September 3, 2000
Editor Hans DePold, Bolton Town Historian
Wisdom of Native Americans
Listen or your tongue will keep you deaf. (Mohegan) Man has responsibility, not power. (Tuscarora) If you see no reason for giving thanks, the fault lies in yourself. (Minquass) Do not wrong or hate your neighbor for it is not he that you wrong but yourself. (Pima)
the “Washington-Rochambeau Revolutionary Route National Heritage Act of 2000 is now up to 39 co-sponsors in Congress. We can help Congressman John Larson and Senator (and V-P candidate) Joseph Lieberman to get the bill passed this short election year congressional session. Senator Lieberman will introduce the bill when Congress begins its final session this week.
On about Sept 5 we should begin contacting three key people in the House of Representatives and finish that task this week. The W3R bill HR4794 now rests in the Resources Committee. Congressman Larson (D-CT) will ask the highest ranking committee minority member, George Miller (D-CA) to raise the bill. Miller will ask the committee chairman to have HR4794 voted out of the committee. Next we need J. Dennis Hastert (R-ILL) to bring about a floor vote on the bill. None of these new key people are from the nine W3R states. When we ask them to act we should state our shared constituencies. We are all Americans enjoying and wanting to preserve our shared heritage. I will say more in the e-mail directly to you.
Similarly once Senator Joseph Lieberman introduces the Senate companion bill I will announce if we should contact three key people in the Senate.
W3R Steering Committee News
At the December 16, 1999 joint meeting of W3R state committees it was decided that Reverend Dr. Jacques Bossiere would be Chairman of the Steering Committee, with Dr. James Johnson, Executive Director, and Hans DePold, PE, the Committee of Correspondence Chairman.
Jim Johnson reports that the Florence Gould Foundation awarded the Hudson River Valley Greenway Conservancy, Inc. a grant to have Dr. Robert Selig do an Historic and Architectural Survey of the W3R and its sites in New York. The report is expected by 1 February 2001. This grant also funds the initial work for the archeological survey in New York for 2001.
As a part of the program of the Hudson River Valley National Heritage Area, two maps of the W3R will be produced, one for New York and one for the entire route through all nine states. Jim has also been surveying the representatives from the nine states about a possible meeting at the Yorktown National Battlefield on 18 October 2000.
The New York Times ran an extensive article on the W3R activities in Connecticut on August 20, 2000.
Education Through W3R Heritage Tourism
In reality, education in schools today is based more and more on social factors and the focus keeps shifting. Times have changed and the Revolutionary War is being squeezed out, not only by other social sciences, but even the Civil War is getting higher and higher priority.
But we know education only begins in the schools and most people learn much more on their own. People travel abroad to learn about other cultures. The W3R can be an important alternative source for education during vacations here at home. By successfully linking our history and tourism as they have done in Europe and Asia, the value of heritage preservation can be realized. If more of our heritage can earn its own way, then our limited resources can be stretched to preserve more of our heritage. Since the Connecticut heritage inventory of 1972, the CT State Historic Preservation Office has recorded a loss of 30% of the structures along the W3R. This is happening in all states, not just in Connecticut. The creation of the W3R will make most heritage along the route economically viable and will hopefully stop the losses we are experiencing.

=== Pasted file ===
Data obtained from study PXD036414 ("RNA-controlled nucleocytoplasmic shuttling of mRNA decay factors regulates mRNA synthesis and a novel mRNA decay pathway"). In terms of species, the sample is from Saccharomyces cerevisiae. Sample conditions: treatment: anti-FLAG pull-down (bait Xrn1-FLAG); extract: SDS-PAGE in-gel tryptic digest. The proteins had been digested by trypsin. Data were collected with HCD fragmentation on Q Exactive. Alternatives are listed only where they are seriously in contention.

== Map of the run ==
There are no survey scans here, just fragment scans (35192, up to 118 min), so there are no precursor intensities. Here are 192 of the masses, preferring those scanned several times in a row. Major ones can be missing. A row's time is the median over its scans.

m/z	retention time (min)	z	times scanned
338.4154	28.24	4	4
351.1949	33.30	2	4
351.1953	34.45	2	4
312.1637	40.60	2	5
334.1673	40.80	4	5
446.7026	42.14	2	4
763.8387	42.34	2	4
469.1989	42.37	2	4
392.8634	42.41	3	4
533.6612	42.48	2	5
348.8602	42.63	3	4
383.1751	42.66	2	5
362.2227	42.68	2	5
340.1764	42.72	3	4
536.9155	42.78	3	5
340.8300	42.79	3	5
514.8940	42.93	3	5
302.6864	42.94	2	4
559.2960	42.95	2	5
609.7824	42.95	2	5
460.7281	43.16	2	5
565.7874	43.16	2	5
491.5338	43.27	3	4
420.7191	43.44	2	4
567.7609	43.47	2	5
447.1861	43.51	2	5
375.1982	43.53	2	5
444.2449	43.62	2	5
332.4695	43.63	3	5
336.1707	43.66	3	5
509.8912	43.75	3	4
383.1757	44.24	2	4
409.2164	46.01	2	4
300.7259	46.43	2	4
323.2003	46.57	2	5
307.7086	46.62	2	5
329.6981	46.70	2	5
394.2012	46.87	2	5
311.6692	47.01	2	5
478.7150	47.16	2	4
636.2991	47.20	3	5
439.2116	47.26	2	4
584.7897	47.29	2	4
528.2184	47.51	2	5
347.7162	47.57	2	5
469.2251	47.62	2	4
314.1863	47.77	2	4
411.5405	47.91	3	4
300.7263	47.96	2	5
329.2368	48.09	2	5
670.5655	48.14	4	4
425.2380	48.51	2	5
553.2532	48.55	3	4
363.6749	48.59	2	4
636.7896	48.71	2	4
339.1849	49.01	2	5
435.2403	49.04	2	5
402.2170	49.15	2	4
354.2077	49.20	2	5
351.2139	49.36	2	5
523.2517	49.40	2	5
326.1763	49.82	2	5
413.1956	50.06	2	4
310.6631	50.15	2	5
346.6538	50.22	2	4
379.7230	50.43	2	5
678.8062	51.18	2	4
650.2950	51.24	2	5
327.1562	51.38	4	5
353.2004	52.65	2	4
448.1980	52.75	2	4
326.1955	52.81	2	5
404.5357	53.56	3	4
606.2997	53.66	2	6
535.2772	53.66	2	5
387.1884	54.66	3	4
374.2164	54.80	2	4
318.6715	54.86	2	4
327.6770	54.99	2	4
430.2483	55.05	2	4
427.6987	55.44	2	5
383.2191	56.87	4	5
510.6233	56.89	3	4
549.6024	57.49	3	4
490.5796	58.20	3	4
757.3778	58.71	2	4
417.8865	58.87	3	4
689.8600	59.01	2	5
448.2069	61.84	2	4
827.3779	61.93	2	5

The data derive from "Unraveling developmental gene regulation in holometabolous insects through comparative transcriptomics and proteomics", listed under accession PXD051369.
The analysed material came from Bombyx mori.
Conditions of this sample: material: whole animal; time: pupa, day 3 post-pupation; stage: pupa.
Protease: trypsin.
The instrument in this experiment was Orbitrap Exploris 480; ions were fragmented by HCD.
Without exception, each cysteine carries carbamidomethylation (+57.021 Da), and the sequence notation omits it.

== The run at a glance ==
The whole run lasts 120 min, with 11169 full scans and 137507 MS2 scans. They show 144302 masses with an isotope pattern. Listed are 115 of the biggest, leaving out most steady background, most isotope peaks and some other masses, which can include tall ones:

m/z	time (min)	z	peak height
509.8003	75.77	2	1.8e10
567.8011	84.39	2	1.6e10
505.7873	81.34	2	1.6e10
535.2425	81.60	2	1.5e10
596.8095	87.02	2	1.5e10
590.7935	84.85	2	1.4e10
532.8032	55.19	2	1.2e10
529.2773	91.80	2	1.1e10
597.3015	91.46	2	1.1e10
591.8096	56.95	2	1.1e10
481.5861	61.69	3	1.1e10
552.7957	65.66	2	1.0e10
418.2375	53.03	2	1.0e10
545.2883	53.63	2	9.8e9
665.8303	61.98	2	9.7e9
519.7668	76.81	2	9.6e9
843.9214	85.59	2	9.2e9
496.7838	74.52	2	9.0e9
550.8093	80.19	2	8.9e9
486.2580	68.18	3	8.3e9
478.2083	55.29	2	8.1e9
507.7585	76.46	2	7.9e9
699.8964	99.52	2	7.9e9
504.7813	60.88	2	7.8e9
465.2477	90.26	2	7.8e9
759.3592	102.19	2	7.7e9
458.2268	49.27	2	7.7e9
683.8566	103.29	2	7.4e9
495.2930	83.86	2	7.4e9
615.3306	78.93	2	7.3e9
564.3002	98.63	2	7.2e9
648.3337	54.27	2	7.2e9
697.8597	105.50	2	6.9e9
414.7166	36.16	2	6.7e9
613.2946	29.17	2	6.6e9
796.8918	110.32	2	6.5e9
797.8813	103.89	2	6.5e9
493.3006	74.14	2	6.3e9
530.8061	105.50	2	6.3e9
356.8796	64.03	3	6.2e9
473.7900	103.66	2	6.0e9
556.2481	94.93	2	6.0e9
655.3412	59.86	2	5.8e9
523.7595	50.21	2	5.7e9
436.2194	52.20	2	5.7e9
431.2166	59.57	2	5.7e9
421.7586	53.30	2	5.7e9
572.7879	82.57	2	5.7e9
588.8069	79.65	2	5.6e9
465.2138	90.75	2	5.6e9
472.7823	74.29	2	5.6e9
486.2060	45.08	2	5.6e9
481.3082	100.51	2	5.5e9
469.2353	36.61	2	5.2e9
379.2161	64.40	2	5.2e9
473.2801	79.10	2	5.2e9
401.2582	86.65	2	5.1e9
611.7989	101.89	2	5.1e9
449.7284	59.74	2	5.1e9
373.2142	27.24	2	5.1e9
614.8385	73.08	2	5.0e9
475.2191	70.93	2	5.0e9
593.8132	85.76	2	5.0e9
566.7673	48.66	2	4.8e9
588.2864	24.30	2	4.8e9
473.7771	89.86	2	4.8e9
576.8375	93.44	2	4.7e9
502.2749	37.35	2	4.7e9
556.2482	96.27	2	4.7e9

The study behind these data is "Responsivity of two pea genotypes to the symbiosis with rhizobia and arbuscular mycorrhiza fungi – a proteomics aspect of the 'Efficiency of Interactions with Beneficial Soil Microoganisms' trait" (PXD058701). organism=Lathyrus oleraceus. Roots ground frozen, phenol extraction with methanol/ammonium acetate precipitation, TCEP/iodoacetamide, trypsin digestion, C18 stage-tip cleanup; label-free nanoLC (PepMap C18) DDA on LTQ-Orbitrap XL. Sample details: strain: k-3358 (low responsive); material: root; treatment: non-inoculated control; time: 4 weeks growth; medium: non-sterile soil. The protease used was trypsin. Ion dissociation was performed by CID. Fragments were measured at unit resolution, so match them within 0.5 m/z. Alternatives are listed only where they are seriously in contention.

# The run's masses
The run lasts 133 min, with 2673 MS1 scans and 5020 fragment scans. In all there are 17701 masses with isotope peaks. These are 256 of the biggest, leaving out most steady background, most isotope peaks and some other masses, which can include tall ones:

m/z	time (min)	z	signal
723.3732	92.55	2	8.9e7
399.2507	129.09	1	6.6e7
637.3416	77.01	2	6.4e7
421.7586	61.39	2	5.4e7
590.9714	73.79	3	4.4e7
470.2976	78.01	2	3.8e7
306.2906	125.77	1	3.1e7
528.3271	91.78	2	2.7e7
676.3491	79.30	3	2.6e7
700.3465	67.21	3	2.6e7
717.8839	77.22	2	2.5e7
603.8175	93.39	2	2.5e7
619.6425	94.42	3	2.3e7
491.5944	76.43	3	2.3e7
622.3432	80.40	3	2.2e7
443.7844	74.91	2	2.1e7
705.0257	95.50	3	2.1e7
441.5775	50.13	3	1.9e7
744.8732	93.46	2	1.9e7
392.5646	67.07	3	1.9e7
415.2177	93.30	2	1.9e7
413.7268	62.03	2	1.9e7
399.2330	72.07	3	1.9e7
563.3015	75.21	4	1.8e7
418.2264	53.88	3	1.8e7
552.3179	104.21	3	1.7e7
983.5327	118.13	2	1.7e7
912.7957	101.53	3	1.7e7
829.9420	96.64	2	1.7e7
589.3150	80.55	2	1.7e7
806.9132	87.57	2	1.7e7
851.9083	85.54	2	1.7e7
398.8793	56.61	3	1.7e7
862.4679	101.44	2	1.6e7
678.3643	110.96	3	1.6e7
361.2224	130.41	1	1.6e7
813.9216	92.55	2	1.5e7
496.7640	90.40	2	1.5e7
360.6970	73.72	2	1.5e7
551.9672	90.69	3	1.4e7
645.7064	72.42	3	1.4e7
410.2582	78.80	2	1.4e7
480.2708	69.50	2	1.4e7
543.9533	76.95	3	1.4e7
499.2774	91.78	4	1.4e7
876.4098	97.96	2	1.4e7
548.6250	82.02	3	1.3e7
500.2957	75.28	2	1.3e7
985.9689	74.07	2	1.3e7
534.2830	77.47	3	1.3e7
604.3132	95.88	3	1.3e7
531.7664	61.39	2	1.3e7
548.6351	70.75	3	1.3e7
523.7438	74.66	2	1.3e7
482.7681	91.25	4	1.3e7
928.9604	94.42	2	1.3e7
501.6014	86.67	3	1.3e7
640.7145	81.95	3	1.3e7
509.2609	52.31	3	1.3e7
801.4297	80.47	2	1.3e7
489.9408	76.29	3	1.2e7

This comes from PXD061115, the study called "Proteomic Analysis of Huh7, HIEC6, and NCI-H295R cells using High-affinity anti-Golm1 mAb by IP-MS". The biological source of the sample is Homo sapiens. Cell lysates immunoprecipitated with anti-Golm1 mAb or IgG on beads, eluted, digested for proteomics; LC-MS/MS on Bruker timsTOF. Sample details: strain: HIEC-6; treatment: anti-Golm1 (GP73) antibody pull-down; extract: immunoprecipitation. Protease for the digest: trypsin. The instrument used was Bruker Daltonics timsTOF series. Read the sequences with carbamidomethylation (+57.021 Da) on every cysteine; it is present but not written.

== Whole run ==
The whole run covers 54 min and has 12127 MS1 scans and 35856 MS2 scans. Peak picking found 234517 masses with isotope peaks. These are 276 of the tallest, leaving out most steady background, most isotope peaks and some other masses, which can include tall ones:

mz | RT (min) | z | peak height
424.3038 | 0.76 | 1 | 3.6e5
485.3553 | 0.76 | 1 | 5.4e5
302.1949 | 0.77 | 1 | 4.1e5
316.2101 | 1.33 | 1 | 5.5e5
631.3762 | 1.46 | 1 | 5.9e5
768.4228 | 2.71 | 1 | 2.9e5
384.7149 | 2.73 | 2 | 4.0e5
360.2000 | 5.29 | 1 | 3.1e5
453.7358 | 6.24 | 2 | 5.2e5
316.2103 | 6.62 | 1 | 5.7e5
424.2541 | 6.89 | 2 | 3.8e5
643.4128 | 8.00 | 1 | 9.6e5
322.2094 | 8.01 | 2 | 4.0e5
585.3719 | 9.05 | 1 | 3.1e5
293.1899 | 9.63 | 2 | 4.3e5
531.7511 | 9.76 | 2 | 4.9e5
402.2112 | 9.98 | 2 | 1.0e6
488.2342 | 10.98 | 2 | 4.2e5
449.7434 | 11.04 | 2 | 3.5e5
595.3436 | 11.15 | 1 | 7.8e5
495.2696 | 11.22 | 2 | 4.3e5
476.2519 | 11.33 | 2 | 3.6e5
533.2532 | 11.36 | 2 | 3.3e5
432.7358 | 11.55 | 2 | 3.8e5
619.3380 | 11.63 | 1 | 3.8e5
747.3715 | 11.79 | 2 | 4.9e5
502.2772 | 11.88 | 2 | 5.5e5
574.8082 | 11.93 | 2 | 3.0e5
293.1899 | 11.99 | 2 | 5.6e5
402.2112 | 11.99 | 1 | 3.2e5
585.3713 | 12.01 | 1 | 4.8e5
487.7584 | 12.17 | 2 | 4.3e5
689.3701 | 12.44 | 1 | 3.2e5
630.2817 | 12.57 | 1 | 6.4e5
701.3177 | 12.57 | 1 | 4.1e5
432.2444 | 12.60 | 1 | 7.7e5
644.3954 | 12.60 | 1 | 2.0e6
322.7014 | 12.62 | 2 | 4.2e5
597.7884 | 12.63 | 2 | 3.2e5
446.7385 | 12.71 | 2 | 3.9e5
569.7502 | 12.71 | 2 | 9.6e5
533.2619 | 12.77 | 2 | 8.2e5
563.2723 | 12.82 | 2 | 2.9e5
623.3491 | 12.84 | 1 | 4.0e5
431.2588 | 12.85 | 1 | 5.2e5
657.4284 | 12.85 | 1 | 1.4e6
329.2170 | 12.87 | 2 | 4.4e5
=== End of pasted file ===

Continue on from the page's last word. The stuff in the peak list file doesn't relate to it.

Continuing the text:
In Europe and Asia, heritage tourism means the preservation of the environment as well. The value of heritage depends on the context in which the preservation occurs. An historic site in an original environment is much more attractive than one in a built up industrial area. Open space pays for itself when associated with heritage tourism. For proof of this, we need only visit the Chateau region of France or the Great Wall of China.
The W3R Can Utilize Overwater Sections For Tourism
I recently had an interesting conversation with Robert Reyes about the W3R. He is doing the “Star Spangled Historic Trail” project for the National Park Service (NPS).
He notes that the W3R offers a rare opportunity in Maryland to have a boat trail segment where the French navy came in to transport the French troops. This would let us commemorate Admiral De Grasse in that segment. Washington and Rochambeau and the baggage train continued overland. The same can be said of Rhode Island where much of the French Army sailed from Newport to Providence. The water routes can enrich and diversify the educational experience and the American heritage tourism industry.
Commemorating the Washington-Rochambeau March
Robert Reyes is also involved with postal commemoration. The creation of the W3R will afford us the opportunity to commemorate our French Alliance and this great march with a commemorative first day cover stamps postmarked from each state along the route.